As conversation turns to what the body needs, one aspect, in particular, is inescapable on tracks like 'Adam's Song' and 'Lost In Her'. Seriously sexy and sensual, these visceral moments explore another side to Isabel. "Hahaha, yeah I guess 'Adam's Song' is definitely a very sexy one," she laughs. "It's based on a friend of mine called Adam Christiansen, he is a performance artist and singer and performs in drag. He has this incredibly sizzling presence, like quite frightening and incredibly alluring and sooo sexual.

"I saw him perform one evening, I've seen him many times, but that night I was in this kind of post-coital state. Feeling like that, when all your boundaries have blurred, and then you see someone doing the same thing… I wrote it the next morning."

With 'Lost In Her' meanwhile, it was even more explicit. "With that, I was trying to put the sensations of really good sex into words. Which is obviously quite hard because sex is like this non-verbal activity and that's partly why it's so deep…"

Open about her bisexuality, she explains her views simply. "Sex with women is not like with a man, it's a different sensual experience. But then yeah, trying to write a song about it is a nice exercise, even though you're ultimately probably gonna fail."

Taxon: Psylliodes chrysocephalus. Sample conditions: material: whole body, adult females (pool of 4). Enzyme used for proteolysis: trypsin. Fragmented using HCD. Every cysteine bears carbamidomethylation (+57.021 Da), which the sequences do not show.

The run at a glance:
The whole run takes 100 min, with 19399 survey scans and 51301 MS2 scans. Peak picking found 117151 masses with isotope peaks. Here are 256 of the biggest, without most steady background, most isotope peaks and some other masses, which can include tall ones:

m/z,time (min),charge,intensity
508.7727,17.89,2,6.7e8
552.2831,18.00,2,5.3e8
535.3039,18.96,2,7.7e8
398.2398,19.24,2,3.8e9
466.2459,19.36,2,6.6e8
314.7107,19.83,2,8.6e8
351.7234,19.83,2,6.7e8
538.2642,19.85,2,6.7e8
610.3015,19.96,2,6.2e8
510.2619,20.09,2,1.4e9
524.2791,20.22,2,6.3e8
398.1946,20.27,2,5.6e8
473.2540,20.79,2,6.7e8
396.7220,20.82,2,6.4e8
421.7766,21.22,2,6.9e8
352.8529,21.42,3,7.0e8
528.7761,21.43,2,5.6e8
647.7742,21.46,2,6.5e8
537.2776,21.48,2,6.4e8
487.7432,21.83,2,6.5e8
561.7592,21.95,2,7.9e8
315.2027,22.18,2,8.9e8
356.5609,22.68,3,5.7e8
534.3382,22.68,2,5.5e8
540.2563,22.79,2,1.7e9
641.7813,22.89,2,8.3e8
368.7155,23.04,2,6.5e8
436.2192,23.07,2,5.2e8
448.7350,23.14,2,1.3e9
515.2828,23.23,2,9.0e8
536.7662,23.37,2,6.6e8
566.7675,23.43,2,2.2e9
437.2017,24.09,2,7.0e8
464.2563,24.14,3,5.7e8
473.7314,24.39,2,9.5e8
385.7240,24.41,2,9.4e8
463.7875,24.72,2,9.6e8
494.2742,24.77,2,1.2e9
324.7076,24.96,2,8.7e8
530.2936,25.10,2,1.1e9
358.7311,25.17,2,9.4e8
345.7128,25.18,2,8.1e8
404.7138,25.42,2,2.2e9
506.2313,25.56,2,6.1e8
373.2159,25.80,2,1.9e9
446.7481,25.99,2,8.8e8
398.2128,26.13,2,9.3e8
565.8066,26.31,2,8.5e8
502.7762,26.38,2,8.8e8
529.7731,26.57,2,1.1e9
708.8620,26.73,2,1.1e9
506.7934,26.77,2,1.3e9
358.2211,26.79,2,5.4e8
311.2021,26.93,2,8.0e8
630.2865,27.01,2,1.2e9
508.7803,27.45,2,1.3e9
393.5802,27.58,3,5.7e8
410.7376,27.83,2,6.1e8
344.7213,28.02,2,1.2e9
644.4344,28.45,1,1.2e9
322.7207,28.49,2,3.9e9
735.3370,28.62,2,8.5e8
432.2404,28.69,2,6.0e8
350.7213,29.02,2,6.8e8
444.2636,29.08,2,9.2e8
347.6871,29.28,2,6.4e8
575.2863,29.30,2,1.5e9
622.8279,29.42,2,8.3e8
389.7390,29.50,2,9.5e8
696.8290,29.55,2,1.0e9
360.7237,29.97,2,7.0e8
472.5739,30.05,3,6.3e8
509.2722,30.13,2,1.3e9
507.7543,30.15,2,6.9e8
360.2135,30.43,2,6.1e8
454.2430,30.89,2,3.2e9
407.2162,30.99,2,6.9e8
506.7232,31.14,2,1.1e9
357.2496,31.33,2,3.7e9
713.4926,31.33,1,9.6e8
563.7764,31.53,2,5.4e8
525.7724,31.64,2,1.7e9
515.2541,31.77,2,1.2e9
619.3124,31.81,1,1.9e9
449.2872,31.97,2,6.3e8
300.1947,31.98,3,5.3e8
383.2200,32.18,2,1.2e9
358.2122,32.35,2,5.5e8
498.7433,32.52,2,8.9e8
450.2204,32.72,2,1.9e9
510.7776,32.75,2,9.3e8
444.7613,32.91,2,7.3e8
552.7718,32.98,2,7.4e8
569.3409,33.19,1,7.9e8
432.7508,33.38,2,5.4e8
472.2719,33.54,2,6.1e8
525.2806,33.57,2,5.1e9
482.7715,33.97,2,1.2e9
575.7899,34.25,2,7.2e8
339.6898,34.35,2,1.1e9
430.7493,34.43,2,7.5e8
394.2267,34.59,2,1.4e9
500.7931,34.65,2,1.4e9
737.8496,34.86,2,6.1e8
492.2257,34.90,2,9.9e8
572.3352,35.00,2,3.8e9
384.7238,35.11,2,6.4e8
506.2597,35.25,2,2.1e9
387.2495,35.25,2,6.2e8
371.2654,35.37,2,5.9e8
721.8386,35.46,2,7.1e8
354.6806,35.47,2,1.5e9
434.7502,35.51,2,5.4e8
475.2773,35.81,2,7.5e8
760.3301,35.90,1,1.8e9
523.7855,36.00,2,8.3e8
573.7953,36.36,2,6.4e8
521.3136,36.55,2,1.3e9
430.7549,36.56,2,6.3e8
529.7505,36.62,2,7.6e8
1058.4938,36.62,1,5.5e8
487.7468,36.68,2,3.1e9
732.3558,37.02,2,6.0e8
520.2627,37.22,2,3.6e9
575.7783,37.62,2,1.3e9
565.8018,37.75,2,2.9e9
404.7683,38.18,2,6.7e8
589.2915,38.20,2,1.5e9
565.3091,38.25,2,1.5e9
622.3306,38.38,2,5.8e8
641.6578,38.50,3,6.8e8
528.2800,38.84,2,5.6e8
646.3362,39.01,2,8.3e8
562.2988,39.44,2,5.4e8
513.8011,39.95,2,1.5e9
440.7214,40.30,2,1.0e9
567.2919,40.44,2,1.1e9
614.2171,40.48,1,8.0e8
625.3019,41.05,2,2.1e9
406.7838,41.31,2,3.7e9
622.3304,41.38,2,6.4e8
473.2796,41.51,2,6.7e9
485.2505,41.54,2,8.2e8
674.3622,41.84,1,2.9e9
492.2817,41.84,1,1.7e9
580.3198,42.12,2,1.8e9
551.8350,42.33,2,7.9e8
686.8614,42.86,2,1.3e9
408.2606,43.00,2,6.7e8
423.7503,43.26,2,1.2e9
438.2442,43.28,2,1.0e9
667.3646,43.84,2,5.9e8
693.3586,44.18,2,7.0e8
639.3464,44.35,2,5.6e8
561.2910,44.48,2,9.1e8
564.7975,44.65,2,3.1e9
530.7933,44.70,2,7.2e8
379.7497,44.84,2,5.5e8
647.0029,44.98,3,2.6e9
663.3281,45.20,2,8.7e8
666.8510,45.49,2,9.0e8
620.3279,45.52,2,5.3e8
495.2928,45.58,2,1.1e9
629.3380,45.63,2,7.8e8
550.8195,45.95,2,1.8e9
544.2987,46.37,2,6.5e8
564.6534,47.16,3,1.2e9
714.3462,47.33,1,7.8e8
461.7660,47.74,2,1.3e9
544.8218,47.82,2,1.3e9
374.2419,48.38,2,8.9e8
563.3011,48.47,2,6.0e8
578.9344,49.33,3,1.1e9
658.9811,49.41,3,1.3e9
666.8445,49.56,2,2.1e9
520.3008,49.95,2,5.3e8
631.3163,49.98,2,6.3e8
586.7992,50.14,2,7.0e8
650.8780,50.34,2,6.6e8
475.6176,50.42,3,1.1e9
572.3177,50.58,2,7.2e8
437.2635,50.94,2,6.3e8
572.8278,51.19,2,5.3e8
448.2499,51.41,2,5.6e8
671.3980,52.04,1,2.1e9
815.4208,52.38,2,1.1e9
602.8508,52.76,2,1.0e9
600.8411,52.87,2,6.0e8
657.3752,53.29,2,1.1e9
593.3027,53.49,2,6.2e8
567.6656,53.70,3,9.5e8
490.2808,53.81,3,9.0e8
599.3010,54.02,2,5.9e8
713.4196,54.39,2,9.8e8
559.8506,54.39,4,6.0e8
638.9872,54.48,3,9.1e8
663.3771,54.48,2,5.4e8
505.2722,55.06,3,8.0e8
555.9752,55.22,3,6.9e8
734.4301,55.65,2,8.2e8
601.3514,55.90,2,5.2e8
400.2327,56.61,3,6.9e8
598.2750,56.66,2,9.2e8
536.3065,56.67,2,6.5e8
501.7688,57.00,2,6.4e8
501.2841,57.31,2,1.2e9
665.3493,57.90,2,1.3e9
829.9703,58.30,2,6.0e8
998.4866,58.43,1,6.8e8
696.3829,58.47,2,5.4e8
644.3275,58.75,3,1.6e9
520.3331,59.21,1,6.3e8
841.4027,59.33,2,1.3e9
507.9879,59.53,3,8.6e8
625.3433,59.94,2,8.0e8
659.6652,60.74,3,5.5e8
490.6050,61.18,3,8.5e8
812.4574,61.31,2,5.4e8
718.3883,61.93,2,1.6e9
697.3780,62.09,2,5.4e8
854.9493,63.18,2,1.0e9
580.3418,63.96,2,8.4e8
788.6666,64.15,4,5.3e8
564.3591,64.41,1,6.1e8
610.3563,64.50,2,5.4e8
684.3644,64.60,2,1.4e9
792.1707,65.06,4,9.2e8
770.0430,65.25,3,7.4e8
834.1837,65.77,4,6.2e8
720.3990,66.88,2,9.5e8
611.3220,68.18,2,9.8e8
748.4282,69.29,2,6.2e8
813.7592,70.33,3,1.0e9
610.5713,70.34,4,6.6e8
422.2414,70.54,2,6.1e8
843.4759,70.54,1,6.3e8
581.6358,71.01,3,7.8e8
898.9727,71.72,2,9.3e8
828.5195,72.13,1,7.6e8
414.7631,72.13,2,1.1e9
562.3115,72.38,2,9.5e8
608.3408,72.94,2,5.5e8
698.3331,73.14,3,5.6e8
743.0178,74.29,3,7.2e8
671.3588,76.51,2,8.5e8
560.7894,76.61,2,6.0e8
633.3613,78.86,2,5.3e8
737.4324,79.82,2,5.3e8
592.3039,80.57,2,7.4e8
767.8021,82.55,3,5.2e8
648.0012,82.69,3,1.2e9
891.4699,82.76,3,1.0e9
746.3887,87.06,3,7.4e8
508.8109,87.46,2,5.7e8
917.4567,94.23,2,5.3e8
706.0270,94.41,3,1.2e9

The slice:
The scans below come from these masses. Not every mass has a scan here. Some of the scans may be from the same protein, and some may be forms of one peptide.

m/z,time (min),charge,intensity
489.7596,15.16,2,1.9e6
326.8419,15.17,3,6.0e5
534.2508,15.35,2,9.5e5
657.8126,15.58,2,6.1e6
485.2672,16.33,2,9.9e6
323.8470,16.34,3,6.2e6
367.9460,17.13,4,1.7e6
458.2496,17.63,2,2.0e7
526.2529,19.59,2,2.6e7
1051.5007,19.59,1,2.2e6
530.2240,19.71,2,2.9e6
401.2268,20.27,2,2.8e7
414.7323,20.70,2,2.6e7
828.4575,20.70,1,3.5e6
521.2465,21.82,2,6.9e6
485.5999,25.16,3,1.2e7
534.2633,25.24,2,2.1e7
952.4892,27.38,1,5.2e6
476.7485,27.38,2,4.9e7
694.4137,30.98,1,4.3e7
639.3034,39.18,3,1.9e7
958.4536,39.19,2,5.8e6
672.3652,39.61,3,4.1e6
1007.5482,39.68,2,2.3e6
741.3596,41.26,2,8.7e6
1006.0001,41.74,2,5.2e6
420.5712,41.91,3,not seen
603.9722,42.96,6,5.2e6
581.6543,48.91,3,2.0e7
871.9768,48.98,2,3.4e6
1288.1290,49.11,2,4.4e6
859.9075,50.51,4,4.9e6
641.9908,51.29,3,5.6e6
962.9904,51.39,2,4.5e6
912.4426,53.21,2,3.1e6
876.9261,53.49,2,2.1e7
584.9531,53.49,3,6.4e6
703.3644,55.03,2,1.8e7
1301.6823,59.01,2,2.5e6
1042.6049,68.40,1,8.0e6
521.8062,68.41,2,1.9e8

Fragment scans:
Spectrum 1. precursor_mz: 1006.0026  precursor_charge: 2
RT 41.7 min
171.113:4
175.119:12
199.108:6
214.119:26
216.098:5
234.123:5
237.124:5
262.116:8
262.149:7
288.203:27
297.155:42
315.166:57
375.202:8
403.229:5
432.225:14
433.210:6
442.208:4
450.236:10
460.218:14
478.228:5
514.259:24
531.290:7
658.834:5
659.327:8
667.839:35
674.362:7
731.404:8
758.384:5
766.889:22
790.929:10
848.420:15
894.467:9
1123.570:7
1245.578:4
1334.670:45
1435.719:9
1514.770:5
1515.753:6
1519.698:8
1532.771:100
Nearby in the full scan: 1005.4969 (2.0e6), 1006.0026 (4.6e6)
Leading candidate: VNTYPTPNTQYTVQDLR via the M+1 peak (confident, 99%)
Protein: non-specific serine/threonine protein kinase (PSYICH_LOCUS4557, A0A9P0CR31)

With her unerring honesty looking inwards, there is also a new confidence about Isabel as she holds her gaze on another important aspect of modern life. On the scathing and unblinking 'I See You', the gloves come off on the #metoo generation, though she still finds it tough to talk about it today. "It's weird because I feel like the lyrics are so clear, but then I find talking about it quite hard. It's hard to be assertive, and it's hard to be confident."

Pumarosa dive headfirst into an exciting new future
"It’s amazing that we were able to make an album with all that shit going on"

Inspired by her experiences in a patriarchal society, as well as what she describes as "more acute" situations that she and her friends have gone through, it's clear that time is very much up for some. "It's about saying to the guy that's talking you down, or the person that's taking up the space, that you're not gonna make yourself small any more. That you can see what they're doing and that you're not gonna look away. Because there are so many day-to-day occurrences when you find that you're making yourself small just to make it easy for the other person. And I don't want to do that any more."